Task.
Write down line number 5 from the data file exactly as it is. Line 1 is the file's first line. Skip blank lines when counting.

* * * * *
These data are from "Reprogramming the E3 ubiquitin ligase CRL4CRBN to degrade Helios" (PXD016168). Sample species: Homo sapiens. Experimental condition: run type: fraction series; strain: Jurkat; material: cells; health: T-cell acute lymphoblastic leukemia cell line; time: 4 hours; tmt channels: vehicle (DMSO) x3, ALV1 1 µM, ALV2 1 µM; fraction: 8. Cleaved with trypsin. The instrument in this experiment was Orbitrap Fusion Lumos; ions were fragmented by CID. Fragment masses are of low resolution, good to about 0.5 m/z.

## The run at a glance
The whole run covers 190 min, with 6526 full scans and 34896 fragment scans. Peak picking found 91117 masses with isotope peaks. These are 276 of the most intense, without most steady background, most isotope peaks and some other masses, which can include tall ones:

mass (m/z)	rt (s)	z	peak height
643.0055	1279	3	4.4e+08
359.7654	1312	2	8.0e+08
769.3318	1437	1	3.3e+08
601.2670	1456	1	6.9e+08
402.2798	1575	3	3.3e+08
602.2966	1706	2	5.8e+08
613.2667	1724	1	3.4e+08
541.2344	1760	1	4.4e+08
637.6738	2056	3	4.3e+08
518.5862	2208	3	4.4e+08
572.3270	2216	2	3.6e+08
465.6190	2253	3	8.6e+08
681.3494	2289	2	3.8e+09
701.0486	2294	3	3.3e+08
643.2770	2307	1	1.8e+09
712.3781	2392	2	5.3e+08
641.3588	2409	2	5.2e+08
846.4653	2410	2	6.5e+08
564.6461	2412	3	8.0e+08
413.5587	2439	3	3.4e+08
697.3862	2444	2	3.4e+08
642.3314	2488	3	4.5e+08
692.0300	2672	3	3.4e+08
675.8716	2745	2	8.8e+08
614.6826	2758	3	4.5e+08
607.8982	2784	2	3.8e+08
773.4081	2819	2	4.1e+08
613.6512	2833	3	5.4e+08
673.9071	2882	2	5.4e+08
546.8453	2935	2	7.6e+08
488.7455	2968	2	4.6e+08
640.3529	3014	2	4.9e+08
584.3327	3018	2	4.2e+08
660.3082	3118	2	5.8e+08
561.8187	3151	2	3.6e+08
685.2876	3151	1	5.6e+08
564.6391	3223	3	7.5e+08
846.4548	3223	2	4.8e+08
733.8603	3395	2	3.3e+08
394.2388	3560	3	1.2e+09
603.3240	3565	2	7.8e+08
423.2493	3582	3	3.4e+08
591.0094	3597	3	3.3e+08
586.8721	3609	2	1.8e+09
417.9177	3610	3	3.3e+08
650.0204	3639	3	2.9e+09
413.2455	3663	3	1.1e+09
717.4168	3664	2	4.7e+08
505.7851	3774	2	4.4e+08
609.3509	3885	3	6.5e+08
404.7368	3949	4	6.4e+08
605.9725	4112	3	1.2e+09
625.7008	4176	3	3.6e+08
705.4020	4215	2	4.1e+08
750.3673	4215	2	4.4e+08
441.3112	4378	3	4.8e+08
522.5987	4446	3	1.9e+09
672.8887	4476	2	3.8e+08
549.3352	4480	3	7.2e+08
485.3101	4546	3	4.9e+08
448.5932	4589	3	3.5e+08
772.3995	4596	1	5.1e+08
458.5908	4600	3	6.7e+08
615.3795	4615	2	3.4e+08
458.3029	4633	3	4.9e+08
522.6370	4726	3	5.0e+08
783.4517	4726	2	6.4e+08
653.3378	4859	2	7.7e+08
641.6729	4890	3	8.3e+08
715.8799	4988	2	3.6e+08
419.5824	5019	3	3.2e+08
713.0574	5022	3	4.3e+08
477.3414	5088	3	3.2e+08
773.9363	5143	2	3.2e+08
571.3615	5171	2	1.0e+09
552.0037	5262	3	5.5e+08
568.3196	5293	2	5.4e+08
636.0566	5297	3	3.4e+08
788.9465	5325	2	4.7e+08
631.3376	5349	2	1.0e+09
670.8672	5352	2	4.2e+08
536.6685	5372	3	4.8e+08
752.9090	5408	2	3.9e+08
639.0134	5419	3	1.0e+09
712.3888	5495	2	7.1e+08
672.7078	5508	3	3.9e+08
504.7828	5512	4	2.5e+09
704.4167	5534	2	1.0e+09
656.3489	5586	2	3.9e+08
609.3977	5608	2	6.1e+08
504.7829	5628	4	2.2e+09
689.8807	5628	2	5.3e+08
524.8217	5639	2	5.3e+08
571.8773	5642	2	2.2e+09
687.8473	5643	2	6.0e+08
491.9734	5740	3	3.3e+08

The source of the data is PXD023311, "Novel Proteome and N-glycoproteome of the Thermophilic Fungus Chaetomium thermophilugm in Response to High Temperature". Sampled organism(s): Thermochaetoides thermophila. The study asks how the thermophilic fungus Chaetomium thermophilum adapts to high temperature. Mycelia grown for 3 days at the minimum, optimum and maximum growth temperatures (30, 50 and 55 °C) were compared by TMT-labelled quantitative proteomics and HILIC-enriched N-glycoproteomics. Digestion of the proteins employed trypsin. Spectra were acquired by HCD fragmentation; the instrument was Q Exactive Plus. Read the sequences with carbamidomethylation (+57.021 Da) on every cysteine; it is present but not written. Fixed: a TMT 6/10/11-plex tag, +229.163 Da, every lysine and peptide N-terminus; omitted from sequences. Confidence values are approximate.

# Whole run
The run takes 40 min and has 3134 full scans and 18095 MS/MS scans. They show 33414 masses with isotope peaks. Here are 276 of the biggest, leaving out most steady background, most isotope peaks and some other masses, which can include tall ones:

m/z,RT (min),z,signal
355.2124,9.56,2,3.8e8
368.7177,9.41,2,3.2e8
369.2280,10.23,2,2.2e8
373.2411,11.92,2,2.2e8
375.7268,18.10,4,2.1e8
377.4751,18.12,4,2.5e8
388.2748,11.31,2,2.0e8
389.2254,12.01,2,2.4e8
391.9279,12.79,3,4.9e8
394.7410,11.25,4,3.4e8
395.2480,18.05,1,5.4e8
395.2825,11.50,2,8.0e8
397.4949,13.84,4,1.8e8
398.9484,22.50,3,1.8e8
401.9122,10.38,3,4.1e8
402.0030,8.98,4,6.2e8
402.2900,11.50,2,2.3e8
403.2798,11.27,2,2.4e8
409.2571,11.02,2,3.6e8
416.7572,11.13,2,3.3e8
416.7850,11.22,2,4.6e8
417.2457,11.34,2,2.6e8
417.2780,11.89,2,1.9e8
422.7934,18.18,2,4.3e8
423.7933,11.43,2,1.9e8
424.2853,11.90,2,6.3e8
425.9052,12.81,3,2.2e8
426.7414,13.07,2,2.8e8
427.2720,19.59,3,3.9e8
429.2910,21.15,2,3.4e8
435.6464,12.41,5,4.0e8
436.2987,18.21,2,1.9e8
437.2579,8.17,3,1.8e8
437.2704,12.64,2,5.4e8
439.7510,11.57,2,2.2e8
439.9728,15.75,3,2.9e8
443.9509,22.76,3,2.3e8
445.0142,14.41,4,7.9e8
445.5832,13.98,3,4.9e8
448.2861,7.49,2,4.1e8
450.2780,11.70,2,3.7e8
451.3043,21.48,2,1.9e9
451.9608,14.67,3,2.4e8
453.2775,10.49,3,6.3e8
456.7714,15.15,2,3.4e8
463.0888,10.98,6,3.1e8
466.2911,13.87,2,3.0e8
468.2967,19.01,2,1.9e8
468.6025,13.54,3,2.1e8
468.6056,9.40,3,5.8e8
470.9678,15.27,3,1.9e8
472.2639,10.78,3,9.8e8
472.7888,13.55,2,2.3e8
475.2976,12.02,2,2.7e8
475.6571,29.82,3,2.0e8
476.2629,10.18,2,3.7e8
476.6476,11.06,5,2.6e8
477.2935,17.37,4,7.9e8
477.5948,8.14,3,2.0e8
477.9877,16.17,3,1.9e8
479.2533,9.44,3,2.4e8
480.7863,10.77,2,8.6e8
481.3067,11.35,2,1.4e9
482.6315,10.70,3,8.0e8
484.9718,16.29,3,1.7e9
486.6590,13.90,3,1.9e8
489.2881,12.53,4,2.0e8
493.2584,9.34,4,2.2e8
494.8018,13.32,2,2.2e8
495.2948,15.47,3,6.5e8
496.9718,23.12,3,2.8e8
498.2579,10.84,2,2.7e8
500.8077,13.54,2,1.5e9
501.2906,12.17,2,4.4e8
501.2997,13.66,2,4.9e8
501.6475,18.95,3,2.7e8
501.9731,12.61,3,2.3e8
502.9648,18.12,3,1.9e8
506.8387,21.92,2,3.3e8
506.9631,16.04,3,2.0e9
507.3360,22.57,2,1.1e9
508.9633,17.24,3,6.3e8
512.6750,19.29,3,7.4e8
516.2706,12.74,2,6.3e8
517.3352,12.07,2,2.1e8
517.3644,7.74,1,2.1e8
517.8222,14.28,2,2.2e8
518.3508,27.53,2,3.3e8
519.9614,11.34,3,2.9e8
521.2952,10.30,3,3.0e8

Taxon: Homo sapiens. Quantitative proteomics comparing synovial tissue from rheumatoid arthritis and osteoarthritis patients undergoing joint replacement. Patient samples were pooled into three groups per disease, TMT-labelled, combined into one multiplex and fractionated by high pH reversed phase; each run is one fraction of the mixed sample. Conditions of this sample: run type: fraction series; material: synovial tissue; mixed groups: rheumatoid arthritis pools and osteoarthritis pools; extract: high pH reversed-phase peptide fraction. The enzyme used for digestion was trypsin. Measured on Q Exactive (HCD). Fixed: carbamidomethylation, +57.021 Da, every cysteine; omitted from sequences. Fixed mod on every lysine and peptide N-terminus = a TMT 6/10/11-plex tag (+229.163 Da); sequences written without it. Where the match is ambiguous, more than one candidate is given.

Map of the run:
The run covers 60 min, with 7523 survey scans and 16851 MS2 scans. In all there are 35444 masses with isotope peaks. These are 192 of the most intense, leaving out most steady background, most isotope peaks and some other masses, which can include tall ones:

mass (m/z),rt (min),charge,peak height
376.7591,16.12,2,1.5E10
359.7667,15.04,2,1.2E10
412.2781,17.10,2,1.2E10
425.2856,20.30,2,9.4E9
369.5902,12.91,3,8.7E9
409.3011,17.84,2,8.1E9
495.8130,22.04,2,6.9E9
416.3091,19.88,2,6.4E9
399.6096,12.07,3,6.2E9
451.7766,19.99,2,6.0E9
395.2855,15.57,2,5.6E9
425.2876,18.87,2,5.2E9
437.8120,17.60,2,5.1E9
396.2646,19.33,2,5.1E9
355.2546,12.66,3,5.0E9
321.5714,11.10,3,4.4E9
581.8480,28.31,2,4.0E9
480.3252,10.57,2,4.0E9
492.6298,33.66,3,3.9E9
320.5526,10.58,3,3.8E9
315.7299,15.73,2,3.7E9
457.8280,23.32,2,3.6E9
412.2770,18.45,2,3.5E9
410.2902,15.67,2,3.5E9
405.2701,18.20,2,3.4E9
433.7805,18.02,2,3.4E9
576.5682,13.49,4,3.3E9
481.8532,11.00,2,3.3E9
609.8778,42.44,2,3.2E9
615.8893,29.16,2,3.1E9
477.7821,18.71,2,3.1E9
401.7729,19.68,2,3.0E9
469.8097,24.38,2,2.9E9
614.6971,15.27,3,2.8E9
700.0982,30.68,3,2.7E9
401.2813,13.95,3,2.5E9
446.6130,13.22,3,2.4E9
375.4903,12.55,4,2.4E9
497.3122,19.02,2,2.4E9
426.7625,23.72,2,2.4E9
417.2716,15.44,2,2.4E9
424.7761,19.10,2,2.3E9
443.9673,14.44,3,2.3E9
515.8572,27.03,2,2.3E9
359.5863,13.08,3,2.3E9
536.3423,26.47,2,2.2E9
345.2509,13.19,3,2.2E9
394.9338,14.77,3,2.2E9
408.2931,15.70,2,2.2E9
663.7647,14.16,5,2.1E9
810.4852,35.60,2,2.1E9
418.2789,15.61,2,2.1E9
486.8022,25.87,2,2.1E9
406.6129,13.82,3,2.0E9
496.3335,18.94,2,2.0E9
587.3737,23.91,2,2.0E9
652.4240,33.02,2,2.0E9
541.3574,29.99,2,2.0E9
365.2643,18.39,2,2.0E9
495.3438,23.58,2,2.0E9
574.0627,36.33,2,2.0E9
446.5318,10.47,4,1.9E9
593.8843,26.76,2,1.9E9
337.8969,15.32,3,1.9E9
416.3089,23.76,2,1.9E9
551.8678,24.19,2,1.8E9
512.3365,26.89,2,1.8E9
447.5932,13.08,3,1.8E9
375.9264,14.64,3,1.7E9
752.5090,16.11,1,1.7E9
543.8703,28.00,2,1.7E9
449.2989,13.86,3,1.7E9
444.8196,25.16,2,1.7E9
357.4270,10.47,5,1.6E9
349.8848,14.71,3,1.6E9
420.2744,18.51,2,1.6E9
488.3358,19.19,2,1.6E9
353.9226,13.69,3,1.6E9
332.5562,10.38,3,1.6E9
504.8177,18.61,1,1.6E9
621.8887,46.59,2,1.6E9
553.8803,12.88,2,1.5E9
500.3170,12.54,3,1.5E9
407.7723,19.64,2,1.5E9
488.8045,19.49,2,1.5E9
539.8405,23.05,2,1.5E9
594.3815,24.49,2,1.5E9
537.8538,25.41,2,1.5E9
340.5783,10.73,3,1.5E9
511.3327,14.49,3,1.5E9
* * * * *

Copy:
643.0055	1279	3	4.4e+08